As I was speaking with Brad Gosse about the name for a new Twitter application, we discussed how these “Web 2.0” names have cropped up more and more in the last few years. We also remarked on how we just accept these new words and brand names at face value and accept them – no matter how silly.
However, if you are into technology or on the web, many people become familiar with these names and terms – they just seem to know what they are and what they do.
When words become verbs
As a result, strange words tend to “grow” on you and eventually turn into verbs. For example, “I skyped my mom this morning” is a completely acceptable sentence in my household. Brand names turn into common nouns – as in “your podcast wasn’t the best I’ve heard from you” or “click on the Twitter logo, I said!”
This is nothing new though – Kleenex is a brand name. And Google requests that it is not used as a verb – as in “I googled you last night”.
Dumb terminals for thin clients?
The latest word I’ve struggled with is smartphone. Chris Herborth tells me it is a legacy term held over from the former era of “dumb terminals” and “smart terminals”. Dumb terminals (also known as thin clients) were only used as input/output devices and relied on another computer for their real processing power. Smart terminals were able to rely on their own processing power and could perform more functions. Therefore, we use the phrase smartphone because we use the handsets for much more than just calling our friends and family.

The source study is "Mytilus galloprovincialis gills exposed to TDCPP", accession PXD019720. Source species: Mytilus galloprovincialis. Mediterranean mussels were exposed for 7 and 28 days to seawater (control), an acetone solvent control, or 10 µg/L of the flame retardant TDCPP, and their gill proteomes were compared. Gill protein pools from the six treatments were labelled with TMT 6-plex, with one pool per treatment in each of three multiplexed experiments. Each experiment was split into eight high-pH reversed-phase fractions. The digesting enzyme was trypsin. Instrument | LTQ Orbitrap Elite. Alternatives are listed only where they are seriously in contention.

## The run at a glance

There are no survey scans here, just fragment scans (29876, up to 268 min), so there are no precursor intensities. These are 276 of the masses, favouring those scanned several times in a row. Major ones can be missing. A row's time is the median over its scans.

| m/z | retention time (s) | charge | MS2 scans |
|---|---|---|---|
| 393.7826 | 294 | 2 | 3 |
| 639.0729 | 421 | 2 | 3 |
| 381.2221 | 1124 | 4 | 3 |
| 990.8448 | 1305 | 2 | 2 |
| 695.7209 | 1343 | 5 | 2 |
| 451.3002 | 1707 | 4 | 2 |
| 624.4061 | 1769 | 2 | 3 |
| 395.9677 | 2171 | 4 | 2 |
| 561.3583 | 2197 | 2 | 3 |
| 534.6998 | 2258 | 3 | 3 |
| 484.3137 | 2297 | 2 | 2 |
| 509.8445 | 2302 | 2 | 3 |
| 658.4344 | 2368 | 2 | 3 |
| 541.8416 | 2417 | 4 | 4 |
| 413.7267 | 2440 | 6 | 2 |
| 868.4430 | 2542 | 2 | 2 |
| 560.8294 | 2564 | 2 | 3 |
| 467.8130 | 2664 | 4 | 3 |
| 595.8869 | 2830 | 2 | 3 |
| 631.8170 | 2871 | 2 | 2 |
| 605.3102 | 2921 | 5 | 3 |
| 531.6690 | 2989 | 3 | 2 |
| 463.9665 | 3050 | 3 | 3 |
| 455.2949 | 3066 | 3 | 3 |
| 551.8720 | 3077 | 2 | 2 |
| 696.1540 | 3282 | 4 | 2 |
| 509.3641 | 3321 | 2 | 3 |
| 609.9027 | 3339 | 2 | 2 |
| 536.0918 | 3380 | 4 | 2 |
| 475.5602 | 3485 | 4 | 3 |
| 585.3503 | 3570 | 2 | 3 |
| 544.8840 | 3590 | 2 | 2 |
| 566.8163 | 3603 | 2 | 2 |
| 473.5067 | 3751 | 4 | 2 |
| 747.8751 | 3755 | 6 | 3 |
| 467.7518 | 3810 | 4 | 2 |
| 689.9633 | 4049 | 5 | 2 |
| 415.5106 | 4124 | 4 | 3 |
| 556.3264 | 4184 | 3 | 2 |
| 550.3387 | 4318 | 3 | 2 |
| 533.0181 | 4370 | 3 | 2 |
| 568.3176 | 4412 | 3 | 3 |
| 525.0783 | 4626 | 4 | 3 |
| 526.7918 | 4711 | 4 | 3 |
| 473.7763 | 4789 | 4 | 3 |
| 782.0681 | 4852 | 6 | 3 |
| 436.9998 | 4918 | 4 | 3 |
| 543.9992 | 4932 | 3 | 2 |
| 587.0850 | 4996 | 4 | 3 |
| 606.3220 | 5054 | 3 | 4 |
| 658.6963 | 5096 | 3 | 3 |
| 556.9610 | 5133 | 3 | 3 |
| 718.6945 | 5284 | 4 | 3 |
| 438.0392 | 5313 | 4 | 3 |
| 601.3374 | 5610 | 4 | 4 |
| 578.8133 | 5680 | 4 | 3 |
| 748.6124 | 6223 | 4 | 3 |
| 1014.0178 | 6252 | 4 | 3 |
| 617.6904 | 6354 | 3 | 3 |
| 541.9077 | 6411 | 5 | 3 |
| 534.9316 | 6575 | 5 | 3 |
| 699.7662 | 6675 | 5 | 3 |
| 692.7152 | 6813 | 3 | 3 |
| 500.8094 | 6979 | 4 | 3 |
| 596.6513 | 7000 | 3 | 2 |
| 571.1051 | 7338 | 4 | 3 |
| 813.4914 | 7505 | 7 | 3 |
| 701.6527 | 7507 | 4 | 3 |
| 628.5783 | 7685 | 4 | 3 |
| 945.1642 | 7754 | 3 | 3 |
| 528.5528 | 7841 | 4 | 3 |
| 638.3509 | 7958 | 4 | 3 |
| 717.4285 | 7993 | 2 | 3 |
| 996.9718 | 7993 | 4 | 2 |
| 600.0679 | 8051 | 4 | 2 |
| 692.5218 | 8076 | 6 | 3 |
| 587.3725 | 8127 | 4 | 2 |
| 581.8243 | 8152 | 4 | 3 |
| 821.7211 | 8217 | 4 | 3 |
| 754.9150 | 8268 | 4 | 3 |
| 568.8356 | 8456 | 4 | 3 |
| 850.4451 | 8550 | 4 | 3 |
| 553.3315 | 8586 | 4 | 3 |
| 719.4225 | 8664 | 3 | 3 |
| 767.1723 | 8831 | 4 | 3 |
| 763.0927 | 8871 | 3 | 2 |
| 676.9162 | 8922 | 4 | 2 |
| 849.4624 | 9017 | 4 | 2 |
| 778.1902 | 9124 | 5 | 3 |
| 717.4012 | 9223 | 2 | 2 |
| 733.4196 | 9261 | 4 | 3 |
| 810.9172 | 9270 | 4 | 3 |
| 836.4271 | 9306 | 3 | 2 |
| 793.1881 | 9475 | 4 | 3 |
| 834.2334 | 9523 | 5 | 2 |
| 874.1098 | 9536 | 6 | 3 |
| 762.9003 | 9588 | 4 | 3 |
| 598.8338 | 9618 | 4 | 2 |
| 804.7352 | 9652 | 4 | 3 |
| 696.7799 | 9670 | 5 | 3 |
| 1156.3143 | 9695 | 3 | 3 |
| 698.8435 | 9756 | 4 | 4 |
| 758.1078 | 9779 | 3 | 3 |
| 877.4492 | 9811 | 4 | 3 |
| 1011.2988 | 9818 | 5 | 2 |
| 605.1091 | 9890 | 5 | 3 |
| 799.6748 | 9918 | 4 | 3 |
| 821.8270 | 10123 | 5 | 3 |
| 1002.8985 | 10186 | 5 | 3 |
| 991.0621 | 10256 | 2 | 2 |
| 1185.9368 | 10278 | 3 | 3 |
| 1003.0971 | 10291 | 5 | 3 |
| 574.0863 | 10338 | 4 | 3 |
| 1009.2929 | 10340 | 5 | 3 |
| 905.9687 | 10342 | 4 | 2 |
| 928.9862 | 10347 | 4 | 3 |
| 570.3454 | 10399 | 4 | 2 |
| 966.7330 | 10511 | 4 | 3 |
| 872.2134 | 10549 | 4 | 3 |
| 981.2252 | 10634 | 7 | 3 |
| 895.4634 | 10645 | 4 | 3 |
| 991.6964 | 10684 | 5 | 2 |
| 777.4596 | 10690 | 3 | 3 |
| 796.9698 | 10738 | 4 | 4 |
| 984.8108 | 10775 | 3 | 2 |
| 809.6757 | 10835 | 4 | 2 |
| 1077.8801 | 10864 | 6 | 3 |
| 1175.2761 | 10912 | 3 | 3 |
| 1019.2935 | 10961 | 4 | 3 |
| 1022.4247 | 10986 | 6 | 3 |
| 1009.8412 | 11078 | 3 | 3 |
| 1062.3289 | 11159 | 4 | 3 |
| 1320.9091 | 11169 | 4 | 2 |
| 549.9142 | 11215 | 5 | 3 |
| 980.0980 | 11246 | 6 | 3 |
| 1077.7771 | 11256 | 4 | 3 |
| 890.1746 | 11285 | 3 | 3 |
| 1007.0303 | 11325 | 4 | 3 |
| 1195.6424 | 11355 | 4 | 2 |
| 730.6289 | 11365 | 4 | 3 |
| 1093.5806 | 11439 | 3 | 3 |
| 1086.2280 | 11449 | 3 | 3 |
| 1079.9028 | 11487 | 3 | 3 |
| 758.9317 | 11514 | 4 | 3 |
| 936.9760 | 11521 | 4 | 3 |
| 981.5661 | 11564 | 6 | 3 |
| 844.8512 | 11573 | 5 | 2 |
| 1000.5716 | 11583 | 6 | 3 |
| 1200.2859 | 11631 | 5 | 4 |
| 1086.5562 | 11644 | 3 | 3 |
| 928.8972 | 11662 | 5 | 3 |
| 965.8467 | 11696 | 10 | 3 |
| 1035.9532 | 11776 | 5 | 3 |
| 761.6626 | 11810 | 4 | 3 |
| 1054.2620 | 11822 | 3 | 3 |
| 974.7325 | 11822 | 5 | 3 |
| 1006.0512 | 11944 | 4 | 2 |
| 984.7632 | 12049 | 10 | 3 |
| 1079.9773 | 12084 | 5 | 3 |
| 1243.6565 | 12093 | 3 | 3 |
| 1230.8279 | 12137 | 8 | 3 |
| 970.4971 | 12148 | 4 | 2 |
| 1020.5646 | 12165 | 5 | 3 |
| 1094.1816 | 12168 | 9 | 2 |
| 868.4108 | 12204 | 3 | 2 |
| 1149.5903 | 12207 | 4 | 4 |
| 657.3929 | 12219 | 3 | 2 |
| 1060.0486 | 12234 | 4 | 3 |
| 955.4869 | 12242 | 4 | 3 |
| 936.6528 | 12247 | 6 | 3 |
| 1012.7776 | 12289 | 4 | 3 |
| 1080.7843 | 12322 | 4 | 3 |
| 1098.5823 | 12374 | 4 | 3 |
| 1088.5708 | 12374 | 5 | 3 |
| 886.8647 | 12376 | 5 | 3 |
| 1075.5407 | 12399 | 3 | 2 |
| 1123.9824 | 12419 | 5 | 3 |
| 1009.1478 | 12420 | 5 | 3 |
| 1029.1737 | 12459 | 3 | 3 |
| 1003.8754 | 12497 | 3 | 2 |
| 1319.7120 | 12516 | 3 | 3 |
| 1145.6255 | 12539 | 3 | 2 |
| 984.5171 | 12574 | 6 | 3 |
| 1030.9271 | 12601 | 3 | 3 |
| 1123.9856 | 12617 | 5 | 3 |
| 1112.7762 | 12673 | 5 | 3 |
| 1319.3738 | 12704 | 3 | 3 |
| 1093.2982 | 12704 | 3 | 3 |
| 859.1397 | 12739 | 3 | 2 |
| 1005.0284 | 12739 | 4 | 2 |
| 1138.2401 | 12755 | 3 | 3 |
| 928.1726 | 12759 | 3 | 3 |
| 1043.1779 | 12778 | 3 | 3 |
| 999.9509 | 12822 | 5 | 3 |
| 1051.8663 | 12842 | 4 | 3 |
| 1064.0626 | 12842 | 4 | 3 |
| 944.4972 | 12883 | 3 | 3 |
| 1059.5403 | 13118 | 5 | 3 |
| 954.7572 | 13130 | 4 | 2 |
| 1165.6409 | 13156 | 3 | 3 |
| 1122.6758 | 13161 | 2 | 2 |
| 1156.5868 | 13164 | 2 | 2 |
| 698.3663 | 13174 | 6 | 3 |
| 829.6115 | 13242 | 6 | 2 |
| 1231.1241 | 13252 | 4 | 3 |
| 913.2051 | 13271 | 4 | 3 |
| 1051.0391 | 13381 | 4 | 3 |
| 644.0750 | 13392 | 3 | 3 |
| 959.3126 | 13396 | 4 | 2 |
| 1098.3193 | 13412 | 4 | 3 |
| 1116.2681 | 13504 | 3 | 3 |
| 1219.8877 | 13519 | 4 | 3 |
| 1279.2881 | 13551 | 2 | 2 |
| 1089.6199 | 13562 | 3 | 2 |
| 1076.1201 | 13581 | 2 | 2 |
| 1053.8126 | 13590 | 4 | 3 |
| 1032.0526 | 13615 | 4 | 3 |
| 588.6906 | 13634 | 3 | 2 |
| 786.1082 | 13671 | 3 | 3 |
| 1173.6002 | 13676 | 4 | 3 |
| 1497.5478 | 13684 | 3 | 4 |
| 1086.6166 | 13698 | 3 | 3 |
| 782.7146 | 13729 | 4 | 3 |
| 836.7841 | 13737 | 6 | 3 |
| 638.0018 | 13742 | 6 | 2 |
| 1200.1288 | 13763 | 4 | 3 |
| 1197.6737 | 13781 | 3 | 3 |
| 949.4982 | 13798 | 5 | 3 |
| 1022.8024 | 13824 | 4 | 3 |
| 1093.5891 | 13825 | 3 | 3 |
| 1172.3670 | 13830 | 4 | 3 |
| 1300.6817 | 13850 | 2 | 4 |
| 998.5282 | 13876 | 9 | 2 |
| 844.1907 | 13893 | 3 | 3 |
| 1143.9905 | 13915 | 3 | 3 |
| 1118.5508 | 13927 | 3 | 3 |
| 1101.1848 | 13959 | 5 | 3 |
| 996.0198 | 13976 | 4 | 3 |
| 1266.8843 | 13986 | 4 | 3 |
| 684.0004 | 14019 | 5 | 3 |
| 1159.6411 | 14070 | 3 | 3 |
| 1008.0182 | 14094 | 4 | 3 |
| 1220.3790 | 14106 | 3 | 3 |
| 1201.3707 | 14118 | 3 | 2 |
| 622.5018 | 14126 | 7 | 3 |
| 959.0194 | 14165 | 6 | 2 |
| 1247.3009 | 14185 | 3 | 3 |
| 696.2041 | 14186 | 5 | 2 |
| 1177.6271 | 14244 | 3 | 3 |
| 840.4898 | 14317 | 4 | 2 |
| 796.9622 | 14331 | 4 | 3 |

The most interesting thing is that the term smartphone is used only when referring to other brands other than the iPhone. It seems an iPhone is in a class all to itself. I usually ask people – do you use an iPhone or a smartphone? I must change this question to be – what kind of smartphone do you use? Or, what kind of web phone do you use?
Marketers have latched onto it though – implying that you are “dumb” if you do not have a “smart” phone. Doesn’t everyone want to be smart?
Word origins can be fascinating to research if you are into words and how they evolve. Have a look at the word telephone.
PS: This may reveal my geeky side a bit too much, but if you get a chance, watch the Star Trek Next Generation episode where Picard speaks only using metaphors. No one could understand him unless they were a part of the community which knew the history behind those metaphors. This is probably how my five-year-old daughter feels when I start talking about social media.
Susan Varty is a freelance technical writer who specializes in user guides, training manuals and last-minute proposal preparation. Throughout her career, Susan has worked for IBM, Compuware and Franklin Templeton Investments. Feel free to contact her through her website at www.wordtree.ca or read an article about her on Business Consulting Buzz.